Pension and profit-sharing pension plans often have provisions permitting employees to borrow from their retirement accounts. As long as the employee pays back the loan according to the specified terms, the money is not taxed as a withdrawal from the plan. Pension loan approvals are also much faster than bank loan approvals because they do not require a credit check.
The interest paid on a pension loan is redeposited into your account instead of being paid to a bank. This allows your retirement assets to continue growing during the years of the loan. Depending on the state of the economy, this fixed interest rate may be higher or lower than the rate you would have earned by investing in stocks or mutual funds. Pension loans are not subject to credit approval, so they may be the only option available to employees with past financial troubles.
A pension loan must be paid back within five years unless the money is borrowed to purchase a new primary residence. If you use the loan to purchase a home, the repayment period is extended to 10 years. Payments are due at least quarterly, but may be monthly, biweekly or weekly, depending on the provisions of the pension plan document. The loan balance is amortized over the repayment period to determine the required payment amount and the breakdown of principal vs. interest. If you take a leave of absence from the company, your loan payments may be suspended for up to 12 months. The missed payments must be paid back before the end of the loan term.
The maximum loan amount depends on the language of your employer's pension plan. However, the Internal Revenue Service imposes certain limits on all pension loans. For employees with vested plan account balances between $20,000 and $100,000, the loan may not be more than half of the vested balance. Employees with more than $100,000 in their vested account are limited to loans of $50,000 or less. Employees with small account balances may borrow up to $10,000.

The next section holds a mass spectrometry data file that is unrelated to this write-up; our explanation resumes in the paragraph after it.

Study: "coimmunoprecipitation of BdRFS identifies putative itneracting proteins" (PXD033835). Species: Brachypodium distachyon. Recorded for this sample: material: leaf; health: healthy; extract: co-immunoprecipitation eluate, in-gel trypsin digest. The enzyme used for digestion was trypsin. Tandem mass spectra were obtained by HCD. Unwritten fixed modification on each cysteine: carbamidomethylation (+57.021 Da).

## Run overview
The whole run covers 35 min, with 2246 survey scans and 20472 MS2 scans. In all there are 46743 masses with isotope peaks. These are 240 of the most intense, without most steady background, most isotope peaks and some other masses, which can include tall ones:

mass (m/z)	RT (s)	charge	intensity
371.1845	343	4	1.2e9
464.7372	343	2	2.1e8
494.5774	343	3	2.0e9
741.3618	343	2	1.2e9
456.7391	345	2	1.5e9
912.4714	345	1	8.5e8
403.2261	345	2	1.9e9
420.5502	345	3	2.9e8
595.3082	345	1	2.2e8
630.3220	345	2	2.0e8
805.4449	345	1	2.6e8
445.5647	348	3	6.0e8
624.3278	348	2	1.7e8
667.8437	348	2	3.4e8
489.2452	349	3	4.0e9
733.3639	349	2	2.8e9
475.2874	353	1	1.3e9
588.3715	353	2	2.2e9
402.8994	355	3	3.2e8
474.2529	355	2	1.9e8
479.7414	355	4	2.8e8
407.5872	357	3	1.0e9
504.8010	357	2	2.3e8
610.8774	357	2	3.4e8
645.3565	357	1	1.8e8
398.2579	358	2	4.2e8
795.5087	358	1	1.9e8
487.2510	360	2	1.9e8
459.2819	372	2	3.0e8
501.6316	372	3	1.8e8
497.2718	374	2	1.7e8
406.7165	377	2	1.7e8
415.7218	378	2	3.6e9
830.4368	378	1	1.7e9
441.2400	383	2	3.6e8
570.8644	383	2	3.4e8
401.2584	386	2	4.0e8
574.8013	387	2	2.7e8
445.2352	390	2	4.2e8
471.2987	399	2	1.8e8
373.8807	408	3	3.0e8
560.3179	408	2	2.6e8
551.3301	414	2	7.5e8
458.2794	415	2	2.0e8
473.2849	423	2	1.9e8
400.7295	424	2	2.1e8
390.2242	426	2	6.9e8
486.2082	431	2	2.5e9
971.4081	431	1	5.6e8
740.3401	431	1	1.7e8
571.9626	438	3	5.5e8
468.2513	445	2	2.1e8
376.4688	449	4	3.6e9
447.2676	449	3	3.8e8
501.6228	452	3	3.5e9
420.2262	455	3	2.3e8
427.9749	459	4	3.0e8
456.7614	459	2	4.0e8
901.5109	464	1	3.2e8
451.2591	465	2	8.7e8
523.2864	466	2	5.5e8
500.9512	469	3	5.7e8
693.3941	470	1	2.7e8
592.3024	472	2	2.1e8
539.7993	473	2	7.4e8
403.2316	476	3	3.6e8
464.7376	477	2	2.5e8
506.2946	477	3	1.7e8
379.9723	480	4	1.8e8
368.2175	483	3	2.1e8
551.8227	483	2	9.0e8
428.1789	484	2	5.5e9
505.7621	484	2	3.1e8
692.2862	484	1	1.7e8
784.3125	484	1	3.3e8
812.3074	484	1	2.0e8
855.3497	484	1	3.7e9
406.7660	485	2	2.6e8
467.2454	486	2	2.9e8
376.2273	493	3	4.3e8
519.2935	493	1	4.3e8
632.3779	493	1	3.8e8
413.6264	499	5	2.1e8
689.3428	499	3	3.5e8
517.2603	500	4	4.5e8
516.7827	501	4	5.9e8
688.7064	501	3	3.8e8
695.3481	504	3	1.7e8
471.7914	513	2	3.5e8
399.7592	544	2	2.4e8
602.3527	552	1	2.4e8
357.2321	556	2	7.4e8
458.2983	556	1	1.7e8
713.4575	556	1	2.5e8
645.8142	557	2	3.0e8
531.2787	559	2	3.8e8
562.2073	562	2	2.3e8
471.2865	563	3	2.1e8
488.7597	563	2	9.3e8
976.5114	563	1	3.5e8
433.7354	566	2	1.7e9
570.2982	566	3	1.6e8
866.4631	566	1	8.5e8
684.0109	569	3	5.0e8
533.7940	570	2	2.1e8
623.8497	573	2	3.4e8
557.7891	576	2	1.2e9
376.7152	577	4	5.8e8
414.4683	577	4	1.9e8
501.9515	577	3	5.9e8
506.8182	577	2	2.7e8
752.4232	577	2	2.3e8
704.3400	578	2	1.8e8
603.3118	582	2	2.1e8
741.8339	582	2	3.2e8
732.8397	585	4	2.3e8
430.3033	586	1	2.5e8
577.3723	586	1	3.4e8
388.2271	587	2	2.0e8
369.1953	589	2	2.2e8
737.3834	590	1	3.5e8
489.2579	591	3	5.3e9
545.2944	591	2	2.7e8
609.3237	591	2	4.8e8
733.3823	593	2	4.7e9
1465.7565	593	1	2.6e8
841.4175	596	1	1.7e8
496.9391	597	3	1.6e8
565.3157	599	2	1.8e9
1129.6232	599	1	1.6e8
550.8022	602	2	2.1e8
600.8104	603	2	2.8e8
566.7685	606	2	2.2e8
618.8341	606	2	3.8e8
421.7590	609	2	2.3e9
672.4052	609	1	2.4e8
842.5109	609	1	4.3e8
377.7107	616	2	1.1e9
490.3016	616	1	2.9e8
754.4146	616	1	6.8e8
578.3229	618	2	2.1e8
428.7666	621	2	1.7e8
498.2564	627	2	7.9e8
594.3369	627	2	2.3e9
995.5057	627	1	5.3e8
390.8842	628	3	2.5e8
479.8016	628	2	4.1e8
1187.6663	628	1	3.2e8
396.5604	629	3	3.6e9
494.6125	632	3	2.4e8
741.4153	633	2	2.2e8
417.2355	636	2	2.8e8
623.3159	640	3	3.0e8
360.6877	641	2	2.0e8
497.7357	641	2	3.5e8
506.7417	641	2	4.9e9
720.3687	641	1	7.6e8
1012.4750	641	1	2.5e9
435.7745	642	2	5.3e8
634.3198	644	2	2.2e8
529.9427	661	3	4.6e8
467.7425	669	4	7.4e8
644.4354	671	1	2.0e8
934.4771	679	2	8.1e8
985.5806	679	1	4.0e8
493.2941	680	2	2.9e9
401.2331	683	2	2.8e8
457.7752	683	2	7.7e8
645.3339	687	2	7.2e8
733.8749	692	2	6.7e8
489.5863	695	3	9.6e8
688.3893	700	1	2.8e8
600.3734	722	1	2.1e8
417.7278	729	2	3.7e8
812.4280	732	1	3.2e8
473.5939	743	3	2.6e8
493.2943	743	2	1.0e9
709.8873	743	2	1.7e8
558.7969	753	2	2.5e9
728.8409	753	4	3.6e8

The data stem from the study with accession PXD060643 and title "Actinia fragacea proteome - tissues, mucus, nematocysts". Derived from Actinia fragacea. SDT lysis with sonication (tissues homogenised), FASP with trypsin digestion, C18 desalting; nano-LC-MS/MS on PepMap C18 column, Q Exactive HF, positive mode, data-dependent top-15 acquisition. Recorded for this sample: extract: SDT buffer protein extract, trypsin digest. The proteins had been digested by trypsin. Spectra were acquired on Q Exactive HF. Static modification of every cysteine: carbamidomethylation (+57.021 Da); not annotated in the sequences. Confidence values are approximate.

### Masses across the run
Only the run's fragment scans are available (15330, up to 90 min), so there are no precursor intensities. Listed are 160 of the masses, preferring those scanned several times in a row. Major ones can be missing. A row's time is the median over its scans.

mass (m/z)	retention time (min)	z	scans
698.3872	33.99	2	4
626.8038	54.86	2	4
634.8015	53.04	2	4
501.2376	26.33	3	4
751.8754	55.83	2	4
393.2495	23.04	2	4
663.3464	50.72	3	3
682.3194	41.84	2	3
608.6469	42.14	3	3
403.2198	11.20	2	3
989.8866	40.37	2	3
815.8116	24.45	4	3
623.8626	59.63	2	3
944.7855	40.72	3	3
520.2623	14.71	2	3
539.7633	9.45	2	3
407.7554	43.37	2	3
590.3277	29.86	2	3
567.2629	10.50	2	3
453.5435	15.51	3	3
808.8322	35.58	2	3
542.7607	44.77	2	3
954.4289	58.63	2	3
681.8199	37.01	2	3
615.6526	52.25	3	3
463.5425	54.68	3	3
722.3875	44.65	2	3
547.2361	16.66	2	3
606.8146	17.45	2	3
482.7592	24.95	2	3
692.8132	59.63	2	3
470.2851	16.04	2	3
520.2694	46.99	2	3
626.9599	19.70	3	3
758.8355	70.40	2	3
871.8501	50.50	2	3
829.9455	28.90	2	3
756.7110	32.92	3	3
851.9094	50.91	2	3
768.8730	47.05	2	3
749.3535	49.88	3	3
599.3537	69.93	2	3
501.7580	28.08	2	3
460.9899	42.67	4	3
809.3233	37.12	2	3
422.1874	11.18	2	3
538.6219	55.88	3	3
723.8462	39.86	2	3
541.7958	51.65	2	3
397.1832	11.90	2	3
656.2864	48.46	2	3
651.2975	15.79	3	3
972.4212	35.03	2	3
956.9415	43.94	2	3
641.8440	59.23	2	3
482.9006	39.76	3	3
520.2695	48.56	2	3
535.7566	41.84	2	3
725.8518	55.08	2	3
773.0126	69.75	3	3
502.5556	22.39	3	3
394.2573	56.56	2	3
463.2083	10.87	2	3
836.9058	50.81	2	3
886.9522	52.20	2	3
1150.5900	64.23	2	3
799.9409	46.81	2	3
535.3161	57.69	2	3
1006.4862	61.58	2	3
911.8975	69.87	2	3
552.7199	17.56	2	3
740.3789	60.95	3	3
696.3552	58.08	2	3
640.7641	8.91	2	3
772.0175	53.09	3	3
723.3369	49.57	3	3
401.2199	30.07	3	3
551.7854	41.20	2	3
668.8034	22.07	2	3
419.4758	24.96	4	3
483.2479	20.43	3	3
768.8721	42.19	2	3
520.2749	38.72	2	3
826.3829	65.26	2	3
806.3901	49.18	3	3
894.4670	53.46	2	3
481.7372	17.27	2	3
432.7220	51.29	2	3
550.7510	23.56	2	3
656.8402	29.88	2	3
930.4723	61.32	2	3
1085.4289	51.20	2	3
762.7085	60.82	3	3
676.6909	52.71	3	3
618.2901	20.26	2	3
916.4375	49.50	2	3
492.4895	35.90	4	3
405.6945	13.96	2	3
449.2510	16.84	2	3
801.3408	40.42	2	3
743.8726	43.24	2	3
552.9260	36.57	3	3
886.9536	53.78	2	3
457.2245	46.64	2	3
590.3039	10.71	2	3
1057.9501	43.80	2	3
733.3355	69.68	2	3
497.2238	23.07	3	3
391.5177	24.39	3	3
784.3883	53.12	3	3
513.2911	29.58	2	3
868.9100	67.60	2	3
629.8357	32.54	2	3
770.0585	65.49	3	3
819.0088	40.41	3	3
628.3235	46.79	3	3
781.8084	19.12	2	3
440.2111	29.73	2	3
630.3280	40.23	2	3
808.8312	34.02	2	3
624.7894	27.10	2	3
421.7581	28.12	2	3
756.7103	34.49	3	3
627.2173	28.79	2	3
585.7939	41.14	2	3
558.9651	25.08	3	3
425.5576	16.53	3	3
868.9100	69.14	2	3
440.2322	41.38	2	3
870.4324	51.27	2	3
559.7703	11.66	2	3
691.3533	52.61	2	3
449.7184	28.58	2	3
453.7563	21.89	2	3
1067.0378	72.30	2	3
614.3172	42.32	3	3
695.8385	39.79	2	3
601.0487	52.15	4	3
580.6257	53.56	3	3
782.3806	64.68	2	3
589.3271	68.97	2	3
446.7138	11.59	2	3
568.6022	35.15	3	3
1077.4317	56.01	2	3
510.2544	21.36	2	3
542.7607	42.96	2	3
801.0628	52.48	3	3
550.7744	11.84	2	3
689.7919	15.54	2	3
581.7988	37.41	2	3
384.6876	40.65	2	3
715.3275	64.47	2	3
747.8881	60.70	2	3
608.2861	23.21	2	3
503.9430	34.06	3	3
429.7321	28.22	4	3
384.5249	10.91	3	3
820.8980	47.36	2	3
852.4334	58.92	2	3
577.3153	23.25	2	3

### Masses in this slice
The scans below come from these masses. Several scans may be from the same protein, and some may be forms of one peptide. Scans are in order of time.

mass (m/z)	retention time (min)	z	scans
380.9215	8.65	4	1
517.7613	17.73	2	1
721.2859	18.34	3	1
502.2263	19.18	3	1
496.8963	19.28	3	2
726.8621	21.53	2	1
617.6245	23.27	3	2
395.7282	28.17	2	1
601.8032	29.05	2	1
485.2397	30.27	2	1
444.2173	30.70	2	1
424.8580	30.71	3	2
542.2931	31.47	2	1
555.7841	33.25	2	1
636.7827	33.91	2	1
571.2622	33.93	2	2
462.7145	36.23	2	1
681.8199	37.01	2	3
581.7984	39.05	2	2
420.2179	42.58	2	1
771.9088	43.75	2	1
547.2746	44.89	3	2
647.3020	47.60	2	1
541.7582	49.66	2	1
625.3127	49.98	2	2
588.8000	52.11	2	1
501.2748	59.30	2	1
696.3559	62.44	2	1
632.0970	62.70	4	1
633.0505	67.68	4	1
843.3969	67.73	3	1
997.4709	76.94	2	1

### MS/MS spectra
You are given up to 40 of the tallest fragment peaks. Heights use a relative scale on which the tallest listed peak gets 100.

The outstanding balance of your loan is a taxable withdrawal if you leave the company and take your pension funds with you. If you are under 55 years old, this amount will also be subject to an early withdrawal penalty of 10 percent. To avoid taxation and penalties, you must pay off the entire loan or leave your money in the employer's pension plan while you continue to make your scheduled loan payments.
- Photo Credit Jupiterimages/Photos.com/Getty Images
About Profit Sharing
A profit sharing plan is an employer funded incentive program where profit-based contributions are paid directly into individual employee accounts. A benefit...
Tax Penalty for Early Withdrawal on Profit-Sharing Accounts
Profit-sharing plans share many characteristics with other retirement plans, including mandatory distributions at the age of 70 1/2, restrictions on contributions and...
How to Borrow From Your Retirement Plan
Company retirement plans, such as a 401k, are popular financial instruments used to build up a nest egg and are part of...
How to Calculate Profit Sharing
Profit-sharing plans can create an incentive for employees to work harder and more efficiently. To implement a profit-sharing plan, executive management or...
How to Borrow Against a Retirement Account
There are different types of retirement accounts that are available for anyone, whether you obtain an account through the organization you work...
How to Unlock a Pension Under 50
Different life situations may require you to unlock a pension before you're 50. There are ways to unlock a pension and secure...
How to Cash Out Profit Sharing Penalties
Profit sharing plans offer employees the opportunity to benefit from the company's annual profits. Profit sharing plan administrators typically do not require...
How Does Profit Sharing Work?
When a company wants to make sure that its employees are motivated, giving them a share of the profit is a good...